Bring an ipod of your favorite songs and transcend your fear of dancing in public thanks to Don’t You Feel It Too?, a project that is “the practice of freeing your spirit through dancing your inner life in public places.” Together we’ll dance on the field, listening close through our own set of headphones. Mindfulness: Be Here NowTM, a series of fifteen-minute meditations in Sky Pesher, encourages participants to listen close in another way, tuning into breath and the present moment. Close out the evening by listening to Acoustic Campfire with Lydia Liza (Bomba de Luz) and Eric Mayson (Crunchy Kids), followed by local folk favorites The Ericksons.

Let your senses be sharpened and your imaginations stoked

Star Trek Yoga Quest

With Star Trek: a narrated yogic adventure, Yoga Quest aims “to explore the power of storytelling and engage minds and bodies in a yogic adventure; to find ways to make wellness appealing to folks who otherwise wouldn’t engage with it.” While some like to bring their imaginations to life via Star Trek-themed yoga, others prefer games. Grown-up Club returns with more Recess Games, if you haven’t had a good dose of Kick the Can and Capture the Flag this summer. If you prefer a less action-packed activity, join the Drawing Club team at the picnic tables.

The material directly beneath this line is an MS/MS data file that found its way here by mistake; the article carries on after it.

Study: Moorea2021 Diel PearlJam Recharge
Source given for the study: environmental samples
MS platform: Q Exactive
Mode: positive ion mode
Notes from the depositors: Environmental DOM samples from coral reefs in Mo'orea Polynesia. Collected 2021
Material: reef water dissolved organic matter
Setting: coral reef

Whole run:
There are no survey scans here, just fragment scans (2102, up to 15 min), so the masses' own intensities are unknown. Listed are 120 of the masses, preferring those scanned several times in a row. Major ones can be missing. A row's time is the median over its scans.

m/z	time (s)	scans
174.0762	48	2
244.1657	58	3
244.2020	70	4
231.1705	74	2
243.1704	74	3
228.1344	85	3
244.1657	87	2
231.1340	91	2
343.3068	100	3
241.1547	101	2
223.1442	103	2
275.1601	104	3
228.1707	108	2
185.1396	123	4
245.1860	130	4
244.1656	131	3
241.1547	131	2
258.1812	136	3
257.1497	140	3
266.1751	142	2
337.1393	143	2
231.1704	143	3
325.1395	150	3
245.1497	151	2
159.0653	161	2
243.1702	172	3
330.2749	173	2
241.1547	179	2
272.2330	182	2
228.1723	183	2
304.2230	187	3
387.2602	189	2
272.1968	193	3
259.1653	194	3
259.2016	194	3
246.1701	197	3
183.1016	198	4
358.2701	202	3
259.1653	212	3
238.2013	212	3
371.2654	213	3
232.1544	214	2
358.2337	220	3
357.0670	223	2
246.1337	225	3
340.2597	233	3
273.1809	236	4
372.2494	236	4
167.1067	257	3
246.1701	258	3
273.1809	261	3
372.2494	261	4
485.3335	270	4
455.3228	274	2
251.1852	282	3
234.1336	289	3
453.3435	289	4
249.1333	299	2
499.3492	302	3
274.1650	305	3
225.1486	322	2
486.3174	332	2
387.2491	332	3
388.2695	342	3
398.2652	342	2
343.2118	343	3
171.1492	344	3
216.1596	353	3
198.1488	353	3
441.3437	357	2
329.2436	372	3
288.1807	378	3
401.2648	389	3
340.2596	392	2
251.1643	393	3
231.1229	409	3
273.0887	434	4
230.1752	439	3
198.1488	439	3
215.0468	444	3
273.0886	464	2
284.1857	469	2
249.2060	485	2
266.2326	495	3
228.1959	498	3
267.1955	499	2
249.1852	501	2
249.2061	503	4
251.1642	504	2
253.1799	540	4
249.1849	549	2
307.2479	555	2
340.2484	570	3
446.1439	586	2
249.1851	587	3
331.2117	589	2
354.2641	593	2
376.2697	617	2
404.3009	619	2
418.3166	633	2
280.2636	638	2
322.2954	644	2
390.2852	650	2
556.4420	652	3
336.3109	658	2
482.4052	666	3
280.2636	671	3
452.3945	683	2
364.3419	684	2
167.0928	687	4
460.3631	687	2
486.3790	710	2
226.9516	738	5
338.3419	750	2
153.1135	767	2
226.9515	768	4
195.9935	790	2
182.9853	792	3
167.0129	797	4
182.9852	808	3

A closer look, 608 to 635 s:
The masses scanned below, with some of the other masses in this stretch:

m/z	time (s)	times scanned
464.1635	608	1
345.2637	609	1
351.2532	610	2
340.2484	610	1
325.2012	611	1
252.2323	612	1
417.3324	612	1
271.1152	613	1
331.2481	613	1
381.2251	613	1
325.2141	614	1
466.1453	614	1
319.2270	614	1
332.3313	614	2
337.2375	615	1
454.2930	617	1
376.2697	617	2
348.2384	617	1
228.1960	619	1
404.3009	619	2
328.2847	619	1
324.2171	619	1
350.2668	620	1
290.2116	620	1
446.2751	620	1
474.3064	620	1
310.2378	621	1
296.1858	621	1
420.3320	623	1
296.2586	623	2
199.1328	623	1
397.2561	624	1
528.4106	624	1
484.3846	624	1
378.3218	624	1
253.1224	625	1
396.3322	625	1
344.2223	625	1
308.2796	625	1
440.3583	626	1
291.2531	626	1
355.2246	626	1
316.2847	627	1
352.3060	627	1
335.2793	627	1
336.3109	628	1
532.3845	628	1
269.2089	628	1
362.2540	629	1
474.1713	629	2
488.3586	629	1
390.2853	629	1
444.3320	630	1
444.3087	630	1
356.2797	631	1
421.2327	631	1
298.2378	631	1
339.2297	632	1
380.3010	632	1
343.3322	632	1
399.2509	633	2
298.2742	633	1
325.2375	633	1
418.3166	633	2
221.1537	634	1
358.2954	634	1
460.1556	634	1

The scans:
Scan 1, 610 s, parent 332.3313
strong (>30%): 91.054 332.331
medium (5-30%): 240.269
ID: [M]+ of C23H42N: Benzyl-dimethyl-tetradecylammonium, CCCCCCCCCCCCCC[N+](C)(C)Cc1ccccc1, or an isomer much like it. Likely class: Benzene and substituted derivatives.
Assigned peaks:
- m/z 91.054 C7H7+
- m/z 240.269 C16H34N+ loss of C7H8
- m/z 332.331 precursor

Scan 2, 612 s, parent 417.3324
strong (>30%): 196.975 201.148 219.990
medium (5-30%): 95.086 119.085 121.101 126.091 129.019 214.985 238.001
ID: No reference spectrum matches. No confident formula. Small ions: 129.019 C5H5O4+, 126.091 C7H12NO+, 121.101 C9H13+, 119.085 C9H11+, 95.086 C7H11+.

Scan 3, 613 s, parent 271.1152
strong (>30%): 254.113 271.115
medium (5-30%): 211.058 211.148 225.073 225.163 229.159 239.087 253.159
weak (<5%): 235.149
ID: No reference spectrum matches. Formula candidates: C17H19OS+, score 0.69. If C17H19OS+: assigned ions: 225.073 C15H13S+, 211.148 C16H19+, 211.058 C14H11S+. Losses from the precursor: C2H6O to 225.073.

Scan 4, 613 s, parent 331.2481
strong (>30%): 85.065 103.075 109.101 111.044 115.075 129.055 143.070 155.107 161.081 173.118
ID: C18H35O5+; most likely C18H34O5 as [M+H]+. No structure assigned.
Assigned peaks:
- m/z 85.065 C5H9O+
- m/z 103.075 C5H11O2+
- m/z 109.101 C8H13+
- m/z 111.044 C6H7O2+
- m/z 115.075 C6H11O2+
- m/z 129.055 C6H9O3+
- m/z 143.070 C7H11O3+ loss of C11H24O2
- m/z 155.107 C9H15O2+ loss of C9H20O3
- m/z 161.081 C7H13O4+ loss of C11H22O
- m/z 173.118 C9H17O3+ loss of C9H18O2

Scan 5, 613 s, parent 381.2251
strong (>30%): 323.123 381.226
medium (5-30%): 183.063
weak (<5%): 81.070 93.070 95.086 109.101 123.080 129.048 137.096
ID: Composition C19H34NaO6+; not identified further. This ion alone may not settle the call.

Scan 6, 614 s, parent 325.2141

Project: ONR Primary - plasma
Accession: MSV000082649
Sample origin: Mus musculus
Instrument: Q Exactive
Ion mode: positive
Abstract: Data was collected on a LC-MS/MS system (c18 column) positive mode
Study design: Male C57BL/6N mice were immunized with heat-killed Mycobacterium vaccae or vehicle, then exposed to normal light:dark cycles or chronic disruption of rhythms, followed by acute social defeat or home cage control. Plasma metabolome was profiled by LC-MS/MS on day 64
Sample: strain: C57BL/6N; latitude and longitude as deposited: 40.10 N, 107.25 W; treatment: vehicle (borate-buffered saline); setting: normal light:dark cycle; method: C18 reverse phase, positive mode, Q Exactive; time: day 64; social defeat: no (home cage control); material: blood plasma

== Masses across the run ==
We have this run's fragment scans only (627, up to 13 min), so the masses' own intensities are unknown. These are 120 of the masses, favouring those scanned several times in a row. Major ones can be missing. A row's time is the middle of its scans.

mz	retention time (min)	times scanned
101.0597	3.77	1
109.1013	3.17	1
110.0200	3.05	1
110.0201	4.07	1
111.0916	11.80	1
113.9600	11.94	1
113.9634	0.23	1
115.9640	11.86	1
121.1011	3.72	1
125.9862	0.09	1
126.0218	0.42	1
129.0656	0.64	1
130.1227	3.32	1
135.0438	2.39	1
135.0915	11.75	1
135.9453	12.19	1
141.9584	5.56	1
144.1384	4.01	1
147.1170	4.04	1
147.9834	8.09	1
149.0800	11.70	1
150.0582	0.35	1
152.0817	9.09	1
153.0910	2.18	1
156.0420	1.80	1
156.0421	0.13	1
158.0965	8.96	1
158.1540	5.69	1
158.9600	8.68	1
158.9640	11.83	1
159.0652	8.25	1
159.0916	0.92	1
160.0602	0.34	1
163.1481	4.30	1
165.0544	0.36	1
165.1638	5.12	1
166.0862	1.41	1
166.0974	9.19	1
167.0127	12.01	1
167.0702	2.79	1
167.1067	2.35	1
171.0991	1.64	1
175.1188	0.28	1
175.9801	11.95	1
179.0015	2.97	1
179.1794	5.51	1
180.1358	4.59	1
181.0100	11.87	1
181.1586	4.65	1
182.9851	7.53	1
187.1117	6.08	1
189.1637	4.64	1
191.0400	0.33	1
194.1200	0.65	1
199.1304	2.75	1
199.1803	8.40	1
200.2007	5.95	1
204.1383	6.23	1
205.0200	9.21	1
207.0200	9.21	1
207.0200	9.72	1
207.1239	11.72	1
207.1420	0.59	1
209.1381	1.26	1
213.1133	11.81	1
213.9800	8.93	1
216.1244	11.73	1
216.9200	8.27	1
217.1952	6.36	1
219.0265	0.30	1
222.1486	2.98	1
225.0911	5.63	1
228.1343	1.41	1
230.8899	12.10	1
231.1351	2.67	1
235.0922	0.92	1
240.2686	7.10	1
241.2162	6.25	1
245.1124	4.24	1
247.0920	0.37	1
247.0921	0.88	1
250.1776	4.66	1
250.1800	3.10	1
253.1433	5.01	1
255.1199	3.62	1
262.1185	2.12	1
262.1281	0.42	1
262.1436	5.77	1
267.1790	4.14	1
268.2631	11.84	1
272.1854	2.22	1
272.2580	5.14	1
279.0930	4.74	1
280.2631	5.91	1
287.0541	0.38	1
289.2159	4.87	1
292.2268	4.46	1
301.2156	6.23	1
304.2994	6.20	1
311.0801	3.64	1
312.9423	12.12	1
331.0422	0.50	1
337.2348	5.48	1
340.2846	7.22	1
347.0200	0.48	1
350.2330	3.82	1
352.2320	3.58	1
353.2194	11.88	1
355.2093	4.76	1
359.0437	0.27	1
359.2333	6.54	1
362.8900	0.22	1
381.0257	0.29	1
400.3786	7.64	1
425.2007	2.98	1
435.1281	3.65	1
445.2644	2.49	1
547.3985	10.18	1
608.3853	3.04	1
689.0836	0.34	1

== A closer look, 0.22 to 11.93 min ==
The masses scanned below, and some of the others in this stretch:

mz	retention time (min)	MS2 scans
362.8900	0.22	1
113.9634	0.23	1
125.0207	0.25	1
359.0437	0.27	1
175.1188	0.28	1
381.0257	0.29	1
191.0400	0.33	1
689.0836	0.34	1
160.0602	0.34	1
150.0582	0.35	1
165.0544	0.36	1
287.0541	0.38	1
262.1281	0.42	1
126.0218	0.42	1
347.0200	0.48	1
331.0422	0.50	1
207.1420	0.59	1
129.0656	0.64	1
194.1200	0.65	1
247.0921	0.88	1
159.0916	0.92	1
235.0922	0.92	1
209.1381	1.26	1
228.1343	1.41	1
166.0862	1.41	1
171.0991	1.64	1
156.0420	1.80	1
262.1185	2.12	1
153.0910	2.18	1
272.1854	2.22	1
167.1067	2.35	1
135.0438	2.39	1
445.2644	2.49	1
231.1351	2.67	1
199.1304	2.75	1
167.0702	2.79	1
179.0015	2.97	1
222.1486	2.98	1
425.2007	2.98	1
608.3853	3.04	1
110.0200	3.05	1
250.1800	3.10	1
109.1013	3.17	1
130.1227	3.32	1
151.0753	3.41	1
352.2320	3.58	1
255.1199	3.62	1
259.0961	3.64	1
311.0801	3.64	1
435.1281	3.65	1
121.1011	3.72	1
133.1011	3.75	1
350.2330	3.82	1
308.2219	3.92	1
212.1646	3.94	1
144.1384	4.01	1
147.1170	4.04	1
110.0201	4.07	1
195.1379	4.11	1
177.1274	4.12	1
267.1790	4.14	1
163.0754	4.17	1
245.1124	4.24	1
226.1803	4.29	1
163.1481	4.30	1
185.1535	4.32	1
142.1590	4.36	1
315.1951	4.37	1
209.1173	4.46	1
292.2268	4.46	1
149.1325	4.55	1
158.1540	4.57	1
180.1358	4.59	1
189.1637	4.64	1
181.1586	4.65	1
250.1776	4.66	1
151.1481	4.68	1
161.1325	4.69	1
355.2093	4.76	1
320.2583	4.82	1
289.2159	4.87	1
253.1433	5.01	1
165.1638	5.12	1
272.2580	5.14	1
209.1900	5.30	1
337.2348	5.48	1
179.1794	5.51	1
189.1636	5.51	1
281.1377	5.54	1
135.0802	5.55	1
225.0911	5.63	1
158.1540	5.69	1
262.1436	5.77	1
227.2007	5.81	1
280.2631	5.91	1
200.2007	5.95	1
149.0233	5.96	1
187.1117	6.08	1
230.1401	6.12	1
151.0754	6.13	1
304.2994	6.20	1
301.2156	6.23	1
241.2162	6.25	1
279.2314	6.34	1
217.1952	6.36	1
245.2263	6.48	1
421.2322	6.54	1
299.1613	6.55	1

Find it at Open Field: Mindfulness

We are happy to introduce Dawn Bazarko, DNP, MPH, RN and Certified Mindfulness Facilitator, sharing information on Mindfulness: Be Here NowTM, an Open Field program brought to you by Moment HealthTM, a UnitedHealth Group business. What is mindfulness? Mindfulness — the practice of focusing attention in the present moment, with a stance of openness, acceptance […]

We are happy to introduce Dawn Bazarko, DNP, MPH, RN and Certified Mindfulness Facilitator, sharing information on Mindfulness: Be Here NowTM, an Open Field program brought to you by Moment HealthTM, a UnitedHealth Group business.

Mindfulness

What is mindfulness?

Mindfulness — the practice of focusing attention in the present moment, with a stance of openness, acceptance and non-judgment, is a powerful tool for enhancing health, happiness and well-being. Mindfulness has become mainstream, twice making the cover of Time Magazine, and has been the focus for numerous other news features.

Why mindfulness?

As a long time meditator and expert in the field of mindfulness, I have witnessed the profound benefits of living life in the moment and  believe that everyone can benefit in some way by slowing down, pausing versus reacting, and deepening relationships through the gift of presence. Mindfulness can be particularly helpful in dealing with the uncertainties and stress of daily living, which we all inevitably face from time to time. Mindfulness helps us to deal with life’s challenges more effectively by creating the space to respond in an even-keeled way, with less emotional reactivity.

Can you share some of the science behind mindfulness?